American author Mark Twain once said that the lack of money is the root of all evil. Now he is getting his own commemorative coins.
Twain, whose real name was Samuel Langhorne Clemens, was born in Florida, Missouri, Nov. 30, 1835, and raised in Hannibal, a port city near the Mississippi River that would later become the setting for many of his writings, notes the U.S. Mint. This year is the 180th anniversary of his birth.
He is best known for his novels, “The Adventures of Tom Sawyer” and “Adventures of Huckleberry Finn.”
The U. S. Mint said it will issue 100,000 $5 gold coins and 350,000 $1 silver coins to commemorate Twain’s life and legacy. They will be available Jan. 24, the Mint said. The coins show Twain and scenes from his literary works, including “The Celebrated Jumping Frog of Calaveras County.”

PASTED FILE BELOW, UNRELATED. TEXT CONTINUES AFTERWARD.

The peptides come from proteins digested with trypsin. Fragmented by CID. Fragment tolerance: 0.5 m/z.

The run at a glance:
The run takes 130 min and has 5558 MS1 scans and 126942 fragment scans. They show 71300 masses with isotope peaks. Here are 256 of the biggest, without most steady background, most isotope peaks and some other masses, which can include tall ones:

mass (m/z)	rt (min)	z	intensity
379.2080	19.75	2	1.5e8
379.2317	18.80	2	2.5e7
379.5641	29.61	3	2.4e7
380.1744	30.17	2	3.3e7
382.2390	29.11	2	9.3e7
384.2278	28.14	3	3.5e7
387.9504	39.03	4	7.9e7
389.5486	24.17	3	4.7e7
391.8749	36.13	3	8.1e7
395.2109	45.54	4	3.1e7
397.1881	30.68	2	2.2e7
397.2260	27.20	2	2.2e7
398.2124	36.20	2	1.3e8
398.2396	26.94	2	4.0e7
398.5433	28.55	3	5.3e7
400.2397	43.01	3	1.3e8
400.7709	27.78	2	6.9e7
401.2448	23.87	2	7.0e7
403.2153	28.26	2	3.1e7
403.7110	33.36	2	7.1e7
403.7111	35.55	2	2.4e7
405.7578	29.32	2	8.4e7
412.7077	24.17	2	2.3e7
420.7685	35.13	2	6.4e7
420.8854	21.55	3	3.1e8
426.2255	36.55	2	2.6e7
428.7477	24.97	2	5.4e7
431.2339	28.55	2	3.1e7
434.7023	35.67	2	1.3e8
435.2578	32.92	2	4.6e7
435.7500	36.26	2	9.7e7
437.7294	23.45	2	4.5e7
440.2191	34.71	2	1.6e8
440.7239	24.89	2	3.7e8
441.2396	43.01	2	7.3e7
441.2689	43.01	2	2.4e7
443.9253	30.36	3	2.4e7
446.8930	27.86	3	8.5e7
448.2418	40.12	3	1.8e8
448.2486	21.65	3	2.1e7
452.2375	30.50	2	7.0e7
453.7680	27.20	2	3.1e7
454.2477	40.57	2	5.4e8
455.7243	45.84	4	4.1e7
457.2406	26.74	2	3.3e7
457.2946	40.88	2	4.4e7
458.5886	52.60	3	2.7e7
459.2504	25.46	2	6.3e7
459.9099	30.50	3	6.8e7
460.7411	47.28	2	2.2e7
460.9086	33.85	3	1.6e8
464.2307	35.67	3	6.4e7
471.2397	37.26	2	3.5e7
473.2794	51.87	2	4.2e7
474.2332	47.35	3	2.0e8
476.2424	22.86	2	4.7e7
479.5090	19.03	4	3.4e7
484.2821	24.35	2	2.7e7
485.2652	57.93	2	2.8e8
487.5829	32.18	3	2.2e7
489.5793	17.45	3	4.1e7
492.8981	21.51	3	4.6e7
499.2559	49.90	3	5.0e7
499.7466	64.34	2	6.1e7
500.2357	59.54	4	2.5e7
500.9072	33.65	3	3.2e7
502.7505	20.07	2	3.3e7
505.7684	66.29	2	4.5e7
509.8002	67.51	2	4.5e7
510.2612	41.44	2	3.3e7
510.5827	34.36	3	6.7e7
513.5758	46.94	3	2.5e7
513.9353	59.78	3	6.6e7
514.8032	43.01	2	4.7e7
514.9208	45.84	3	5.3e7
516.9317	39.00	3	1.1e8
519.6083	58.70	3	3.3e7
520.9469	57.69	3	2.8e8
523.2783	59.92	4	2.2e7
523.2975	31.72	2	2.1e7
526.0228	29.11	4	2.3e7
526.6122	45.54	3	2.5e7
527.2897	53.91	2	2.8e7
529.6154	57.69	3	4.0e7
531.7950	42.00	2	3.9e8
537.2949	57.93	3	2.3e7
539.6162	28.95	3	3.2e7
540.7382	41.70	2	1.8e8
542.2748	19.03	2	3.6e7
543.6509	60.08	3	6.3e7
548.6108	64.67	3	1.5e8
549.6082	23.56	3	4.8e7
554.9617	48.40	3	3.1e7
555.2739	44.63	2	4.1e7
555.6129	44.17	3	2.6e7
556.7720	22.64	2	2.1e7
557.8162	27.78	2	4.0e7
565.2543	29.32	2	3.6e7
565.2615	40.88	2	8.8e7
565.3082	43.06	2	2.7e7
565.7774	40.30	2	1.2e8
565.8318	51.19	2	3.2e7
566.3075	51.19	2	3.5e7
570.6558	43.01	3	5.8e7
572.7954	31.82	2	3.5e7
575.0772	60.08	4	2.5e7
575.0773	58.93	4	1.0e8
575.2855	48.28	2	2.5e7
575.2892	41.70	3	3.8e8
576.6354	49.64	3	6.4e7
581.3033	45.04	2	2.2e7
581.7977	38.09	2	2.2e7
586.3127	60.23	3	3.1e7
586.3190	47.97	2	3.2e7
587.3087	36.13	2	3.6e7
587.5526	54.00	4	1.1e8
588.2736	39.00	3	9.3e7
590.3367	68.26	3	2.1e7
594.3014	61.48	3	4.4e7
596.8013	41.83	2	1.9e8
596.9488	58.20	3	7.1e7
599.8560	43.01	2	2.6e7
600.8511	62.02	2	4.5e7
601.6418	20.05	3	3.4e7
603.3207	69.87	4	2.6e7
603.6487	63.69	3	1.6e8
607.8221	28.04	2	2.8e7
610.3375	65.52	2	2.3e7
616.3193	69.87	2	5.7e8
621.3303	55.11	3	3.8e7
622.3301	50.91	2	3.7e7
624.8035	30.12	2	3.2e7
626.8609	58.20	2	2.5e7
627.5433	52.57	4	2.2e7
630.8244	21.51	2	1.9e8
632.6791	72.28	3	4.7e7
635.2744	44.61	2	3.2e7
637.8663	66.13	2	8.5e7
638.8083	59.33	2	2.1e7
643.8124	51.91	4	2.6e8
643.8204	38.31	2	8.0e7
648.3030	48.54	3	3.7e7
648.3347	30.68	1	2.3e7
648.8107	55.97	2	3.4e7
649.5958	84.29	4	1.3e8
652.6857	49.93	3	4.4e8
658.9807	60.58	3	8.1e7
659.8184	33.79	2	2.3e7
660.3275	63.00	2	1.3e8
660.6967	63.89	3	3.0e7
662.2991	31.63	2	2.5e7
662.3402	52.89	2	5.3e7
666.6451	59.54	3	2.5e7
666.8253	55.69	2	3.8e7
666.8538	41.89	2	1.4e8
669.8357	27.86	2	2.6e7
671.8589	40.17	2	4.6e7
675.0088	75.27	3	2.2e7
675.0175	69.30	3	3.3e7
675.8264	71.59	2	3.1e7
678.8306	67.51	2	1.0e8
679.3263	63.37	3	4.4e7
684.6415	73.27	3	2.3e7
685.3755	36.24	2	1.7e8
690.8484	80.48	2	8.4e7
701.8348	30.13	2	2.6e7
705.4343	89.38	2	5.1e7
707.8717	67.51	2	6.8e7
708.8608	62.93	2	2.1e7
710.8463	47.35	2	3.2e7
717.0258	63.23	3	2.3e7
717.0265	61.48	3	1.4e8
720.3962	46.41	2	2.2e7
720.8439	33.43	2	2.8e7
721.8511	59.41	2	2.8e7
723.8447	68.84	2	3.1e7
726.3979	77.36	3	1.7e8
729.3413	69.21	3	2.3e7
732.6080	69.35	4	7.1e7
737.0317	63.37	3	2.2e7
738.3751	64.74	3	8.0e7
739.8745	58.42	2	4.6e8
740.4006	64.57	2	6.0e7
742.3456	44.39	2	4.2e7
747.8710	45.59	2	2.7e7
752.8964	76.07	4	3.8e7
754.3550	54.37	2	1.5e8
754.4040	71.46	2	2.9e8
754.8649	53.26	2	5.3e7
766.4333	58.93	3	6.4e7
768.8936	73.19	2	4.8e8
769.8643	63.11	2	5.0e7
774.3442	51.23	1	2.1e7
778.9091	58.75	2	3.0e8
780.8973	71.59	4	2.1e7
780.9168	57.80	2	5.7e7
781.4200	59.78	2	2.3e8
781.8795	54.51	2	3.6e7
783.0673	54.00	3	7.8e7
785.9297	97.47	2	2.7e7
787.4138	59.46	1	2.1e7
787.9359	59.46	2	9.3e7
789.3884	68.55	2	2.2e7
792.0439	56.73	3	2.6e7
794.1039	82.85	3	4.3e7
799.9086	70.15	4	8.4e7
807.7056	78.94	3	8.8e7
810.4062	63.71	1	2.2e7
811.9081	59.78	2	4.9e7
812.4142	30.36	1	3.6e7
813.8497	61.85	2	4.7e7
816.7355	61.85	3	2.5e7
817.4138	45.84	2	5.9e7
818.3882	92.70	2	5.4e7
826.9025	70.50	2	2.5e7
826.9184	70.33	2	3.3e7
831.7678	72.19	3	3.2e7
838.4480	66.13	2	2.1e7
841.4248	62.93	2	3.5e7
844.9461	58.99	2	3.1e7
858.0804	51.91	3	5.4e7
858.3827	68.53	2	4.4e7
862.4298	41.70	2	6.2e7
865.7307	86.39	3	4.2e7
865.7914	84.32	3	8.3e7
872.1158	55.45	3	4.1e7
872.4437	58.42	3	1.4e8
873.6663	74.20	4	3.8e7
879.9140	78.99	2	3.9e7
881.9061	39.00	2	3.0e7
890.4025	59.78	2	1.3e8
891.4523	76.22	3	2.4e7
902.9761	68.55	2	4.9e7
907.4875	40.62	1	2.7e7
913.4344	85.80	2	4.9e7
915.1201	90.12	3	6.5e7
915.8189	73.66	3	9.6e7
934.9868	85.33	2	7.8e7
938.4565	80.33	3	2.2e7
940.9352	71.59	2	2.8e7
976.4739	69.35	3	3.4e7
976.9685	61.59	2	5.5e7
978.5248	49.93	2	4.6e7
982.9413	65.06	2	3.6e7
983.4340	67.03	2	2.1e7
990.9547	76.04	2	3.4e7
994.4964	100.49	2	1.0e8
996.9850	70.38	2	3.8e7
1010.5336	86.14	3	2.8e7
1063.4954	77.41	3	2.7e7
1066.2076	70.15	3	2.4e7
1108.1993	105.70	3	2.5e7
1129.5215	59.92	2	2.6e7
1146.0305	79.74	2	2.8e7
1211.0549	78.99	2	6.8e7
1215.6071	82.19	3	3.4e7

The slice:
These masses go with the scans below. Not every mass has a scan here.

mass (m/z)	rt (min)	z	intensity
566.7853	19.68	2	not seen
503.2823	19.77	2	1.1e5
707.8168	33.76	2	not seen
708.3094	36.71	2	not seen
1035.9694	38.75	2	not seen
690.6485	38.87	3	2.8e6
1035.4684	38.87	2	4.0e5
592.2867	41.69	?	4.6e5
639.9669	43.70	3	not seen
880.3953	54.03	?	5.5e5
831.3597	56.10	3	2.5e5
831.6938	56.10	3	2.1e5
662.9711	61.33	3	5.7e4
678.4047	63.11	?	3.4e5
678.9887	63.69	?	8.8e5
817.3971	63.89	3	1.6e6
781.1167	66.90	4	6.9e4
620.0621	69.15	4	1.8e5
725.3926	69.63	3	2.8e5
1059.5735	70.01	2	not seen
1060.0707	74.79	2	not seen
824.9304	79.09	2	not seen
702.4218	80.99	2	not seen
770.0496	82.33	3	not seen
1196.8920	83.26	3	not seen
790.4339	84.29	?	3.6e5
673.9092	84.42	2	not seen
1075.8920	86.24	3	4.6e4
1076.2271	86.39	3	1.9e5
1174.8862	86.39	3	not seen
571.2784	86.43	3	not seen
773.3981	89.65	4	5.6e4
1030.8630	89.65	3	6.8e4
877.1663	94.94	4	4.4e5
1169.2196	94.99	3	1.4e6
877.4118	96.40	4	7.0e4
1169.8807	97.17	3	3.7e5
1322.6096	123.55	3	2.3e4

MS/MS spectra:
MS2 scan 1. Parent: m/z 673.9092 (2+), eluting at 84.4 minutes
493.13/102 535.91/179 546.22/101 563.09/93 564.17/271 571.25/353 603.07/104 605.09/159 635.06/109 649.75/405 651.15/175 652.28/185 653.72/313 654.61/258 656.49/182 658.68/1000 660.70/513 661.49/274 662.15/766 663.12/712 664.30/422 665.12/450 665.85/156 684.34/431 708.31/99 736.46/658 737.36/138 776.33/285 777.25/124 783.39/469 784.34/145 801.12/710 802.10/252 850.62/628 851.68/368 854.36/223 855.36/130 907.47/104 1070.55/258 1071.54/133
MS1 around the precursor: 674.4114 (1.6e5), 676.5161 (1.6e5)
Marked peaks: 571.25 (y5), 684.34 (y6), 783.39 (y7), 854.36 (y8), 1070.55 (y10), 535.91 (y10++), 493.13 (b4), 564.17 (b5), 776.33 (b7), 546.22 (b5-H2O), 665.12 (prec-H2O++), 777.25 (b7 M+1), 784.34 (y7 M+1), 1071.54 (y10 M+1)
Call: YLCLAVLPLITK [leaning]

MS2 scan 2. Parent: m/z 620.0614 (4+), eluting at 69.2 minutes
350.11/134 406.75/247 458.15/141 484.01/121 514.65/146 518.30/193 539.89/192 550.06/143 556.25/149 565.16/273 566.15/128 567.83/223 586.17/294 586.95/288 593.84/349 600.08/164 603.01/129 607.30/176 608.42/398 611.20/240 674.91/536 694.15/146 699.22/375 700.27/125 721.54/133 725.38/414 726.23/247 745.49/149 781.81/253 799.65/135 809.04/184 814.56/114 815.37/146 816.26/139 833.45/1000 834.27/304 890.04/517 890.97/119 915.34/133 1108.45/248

The gold coin’s face design features a portrait of Mark Twain. The coin’s reverse design depicts a steamboat on the Mississippi River
The silver coin’s face features a portrait of Mark Twain holding a pipe with the smoke forming a silhouette of characterss Huck Finn and Jim on a raft in the background.
The silver coin’s reverse features characters Twain’s works: The knight and horse from “A Connecticut Yankee in King Arthur’s Court,” the frog from “The Celebrated Jumping Frog of Calaveras County,” and Jim and Huck from “The Adventures of Tom Sawyer.”